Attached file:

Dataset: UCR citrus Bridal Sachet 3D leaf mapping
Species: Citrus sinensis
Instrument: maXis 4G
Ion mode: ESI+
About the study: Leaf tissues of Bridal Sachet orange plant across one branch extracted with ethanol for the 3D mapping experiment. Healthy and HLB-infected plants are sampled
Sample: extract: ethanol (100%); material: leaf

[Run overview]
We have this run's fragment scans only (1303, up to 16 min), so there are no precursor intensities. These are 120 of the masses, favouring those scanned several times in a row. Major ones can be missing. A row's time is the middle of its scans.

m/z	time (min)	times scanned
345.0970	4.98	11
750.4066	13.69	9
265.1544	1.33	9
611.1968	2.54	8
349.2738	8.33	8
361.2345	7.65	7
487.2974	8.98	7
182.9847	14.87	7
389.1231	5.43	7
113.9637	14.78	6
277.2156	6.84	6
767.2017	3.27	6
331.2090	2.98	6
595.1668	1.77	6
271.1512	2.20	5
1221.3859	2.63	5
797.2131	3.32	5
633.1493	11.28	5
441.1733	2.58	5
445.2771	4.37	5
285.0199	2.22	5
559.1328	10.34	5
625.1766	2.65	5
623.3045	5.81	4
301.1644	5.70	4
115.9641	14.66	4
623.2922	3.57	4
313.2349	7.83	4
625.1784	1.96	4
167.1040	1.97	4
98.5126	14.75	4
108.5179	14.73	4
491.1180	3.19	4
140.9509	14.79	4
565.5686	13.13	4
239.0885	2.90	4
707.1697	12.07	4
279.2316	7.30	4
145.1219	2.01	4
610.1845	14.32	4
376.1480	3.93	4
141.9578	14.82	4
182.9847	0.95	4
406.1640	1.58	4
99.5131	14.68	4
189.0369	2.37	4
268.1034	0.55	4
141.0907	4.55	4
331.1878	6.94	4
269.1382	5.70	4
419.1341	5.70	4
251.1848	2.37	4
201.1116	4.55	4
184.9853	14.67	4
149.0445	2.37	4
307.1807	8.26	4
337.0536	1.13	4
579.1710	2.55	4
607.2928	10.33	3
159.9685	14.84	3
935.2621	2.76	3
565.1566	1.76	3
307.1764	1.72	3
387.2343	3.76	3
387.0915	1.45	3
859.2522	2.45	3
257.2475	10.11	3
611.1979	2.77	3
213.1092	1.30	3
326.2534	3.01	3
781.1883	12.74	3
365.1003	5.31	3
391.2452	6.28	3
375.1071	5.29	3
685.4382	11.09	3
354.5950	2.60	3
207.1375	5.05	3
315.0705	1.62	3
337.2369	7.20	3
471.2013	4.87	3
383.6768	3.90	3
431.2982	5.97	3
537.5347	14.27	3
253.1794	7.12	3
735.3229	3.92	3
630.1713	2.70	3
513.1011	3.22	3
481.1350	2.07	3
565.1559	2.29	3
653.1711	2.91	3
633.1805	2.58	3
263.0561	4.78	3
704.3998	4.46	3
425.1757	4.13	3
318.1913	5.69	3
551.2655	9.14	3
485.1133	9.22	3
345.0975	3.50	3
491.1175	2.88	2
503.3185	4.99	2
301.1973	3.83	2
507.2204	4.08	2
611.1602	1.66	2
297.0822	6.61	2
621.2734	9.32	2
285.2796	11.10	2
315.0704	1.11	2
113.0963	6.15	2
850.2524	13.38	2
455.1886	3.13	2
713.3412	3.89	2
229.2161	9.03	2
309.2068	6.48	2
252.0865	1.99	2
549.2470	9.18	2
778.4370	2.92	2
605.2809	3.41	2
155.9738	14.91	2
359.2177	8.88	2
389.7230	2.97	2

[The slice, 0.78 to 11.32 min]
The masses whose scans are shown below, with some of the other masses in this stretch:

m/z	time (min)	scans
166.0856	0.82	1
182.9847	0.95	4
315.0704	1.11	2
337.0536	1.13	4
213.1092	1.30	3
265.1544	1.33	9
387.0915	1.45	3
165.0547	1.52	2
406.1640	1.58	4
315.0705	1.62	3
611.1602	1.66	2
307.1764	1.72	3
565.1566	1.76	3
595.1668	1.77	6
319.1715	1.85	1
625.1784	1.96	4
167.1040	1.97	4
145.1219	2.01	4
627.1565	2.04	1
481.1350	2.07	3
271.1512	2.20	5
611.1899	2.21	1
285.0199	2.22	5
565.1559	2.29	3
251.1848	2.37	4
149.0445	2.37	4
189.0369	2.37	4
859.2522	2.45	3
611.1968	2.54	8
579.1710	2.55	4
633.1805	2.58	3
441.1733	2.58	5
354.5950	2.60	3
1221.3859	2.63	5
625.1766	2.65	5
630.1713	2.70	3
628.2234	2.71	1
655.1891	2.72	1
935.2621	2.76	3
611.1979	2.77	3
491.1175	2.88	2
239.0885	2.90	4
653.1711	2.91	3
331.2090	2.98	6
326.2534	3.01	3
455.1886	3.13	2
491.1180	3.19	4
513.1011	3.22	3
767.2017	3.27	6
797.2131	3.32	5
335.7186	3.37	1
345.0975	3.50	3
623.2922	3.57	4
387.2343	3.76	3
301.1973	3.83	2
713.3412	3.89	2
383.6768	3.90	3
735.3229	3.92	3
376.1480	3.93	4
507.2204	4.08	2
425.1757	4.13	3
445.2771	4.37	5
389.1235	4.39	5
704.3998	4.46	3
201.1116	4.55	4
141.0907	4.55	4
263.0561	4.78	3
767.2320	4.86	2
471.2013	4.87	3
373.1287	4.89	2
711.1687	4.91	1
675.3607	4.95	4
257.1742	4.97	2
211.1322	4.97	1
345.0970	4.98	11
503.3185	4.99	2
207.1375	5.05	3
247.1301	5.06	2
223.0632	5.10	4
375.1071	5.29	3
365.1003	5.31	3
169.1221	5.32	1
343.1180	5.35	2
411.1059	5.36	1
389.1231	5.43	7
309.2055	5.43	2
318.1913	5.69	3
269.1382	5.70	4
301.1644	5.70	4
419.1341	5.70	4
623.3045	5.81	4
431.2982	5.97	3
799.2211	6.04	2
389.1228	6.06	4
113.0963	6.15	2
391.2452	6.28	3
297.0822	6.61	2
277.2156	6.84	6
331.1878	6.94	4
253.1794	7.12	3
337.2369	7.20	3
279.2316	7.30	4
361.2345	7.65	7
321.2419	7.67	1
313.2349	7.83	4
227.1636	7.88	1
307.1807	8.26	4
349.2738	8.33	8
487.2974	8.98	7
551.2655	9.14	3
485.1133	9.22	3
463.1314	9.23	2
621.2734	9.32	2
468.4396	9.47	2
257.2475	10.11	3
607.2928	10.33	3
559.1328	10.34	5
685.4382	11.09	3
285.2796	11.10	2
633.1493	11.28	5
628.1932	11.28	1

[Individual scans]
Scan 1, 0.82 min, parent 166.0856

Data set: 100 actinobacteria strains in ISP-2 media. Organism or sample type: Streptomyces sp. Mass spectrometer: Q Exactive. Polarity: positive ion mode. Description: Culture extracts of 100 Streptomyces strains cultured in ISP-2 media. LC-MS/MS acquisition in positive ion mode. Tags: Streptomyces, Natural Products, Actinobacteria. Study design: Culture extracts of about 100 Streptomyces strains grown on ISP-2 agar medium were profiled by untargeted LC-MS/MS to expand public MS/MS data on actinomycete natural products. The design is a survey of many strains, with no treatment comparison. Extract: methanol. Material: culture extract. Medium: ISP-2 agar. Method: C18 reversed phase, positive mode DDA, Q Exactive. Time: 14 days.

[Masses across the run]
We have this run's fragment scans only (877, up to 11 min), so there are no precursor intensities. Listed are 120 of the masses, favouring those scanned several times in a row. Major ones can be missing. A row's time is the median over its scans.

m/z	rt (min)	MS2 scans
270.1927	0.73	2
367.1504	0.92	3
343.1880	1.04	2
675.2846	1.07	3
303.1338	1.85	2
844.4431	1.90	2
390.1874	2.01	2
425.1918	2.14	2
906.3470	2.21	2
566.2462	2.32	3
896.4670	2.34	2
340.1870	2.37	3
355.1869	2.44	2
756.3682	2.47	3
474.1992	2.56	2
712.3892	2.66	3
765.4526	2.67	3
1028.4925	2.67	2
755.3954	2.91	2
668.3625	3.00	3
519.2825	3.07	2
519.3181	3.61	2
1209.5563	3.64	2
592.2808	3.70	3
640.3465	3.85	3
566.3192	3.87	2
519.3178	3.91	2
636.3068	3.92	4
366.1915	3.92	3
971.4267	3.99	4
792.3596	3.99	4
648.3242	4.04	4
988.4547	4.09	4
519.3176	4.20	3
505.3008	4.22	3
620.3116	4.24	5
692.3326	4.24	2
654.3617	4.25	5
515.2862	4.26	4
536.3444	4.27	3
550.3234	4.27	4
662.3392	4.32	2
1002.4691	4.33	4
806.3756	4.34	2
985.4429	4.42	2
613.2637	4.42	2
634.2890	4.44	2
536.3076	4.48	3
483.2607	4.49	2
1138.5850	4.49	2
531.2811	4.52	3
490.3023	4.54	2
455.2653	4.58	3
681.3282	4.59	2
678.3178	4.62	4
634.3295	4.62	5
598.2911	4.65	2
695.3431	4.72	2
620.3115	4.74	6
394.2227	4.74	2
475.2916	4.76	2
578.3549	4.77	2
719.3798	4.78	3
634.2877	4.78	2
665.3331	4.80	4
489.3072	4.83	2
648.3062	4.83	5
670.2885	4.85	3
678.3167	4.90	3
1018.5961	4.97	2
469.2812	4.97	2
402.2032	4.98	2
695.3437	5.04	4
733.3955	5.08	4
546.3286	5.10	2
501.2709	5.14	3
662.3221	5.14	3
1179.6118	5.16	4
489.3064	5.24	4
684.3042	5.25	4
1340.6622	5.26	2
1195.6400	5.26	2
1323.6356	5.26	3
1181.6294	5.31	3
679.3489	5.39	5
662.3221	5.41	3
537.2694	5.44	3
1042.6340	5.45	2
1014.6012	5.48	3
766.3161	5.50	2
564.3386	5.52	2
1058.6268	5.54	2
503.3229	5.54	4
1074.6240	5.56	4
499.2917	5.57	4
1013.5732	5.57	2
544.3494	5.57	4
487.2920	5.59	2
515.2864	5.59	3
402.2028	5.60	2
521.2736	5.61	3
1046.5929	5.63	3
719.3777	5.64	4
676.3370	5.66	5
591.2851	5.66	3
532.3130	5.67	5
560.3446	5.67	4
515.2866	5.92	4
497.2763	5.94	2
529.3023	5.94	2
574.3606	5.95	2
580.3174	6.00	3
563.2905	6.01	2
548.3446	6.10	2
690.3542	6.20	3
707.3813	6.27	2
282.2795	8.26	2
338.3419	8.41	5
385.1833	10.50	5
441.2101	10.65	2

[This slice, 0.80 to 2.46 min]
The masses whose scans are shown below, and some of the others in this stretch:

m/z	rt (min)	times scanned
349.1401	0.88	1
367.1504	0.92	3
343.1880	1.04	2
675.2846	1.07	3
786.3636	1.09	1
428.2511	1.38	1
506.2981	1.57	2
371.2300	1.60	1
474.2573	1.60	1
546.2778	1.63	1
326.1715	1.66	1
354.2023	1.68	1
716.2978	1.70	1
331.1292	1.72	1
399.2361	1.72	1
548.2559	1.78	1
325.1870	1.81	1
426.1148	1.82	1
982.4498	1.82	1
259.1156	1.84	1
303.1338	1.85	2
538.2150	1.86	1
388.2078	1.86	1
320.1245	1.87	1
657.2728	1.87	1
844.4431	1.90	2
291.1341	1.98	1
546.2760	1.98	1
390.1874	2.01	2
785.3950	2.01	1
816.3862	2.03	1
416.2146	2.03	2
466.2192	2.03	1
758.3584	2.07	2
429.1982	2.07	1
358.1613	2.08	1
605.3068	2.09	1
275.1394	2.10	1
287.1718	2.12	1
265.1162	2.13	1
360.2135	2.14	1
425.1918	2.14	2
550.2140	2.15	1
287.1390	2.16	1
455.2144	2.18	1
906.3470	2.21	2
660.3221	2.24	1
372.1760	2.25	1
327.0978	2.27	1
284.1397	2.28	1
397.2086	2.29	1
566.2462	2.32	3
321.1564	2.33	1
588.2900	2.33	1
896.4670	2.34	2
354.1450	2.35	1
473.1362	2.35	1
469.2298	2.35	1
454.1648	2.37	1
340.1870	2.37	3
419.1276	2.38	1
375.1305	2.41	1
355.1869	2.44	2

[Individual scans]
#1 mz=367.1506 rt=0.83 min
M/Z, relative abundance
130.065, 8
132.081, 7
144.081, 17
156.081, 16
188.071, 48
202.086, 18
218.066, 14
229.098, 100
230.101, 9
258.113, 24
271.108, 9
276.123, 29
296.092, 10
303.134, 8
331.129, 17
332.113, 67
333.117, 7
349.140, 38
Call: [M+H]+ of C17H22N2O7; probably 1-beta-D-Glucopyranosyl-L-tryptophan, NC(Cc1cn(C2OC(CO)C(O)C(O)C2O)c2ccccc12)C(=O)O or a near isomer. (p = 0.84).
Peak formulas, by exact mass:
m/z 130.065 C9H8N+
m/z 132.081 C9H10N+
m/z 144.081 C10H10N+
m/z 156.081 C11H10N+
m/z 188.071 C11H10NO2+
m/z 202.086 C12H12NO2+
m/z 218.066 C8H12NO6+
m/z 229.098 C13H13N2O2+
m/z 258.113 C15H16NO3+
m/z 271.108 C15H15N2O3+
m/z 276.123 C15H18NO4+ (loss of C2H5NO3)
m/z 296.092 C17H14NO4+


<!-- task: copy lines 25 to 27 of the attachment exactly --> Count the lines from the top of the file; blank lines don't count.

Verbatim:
1221.3859	2.63	5
797.2131	3.32	5
633.1493	11.28	5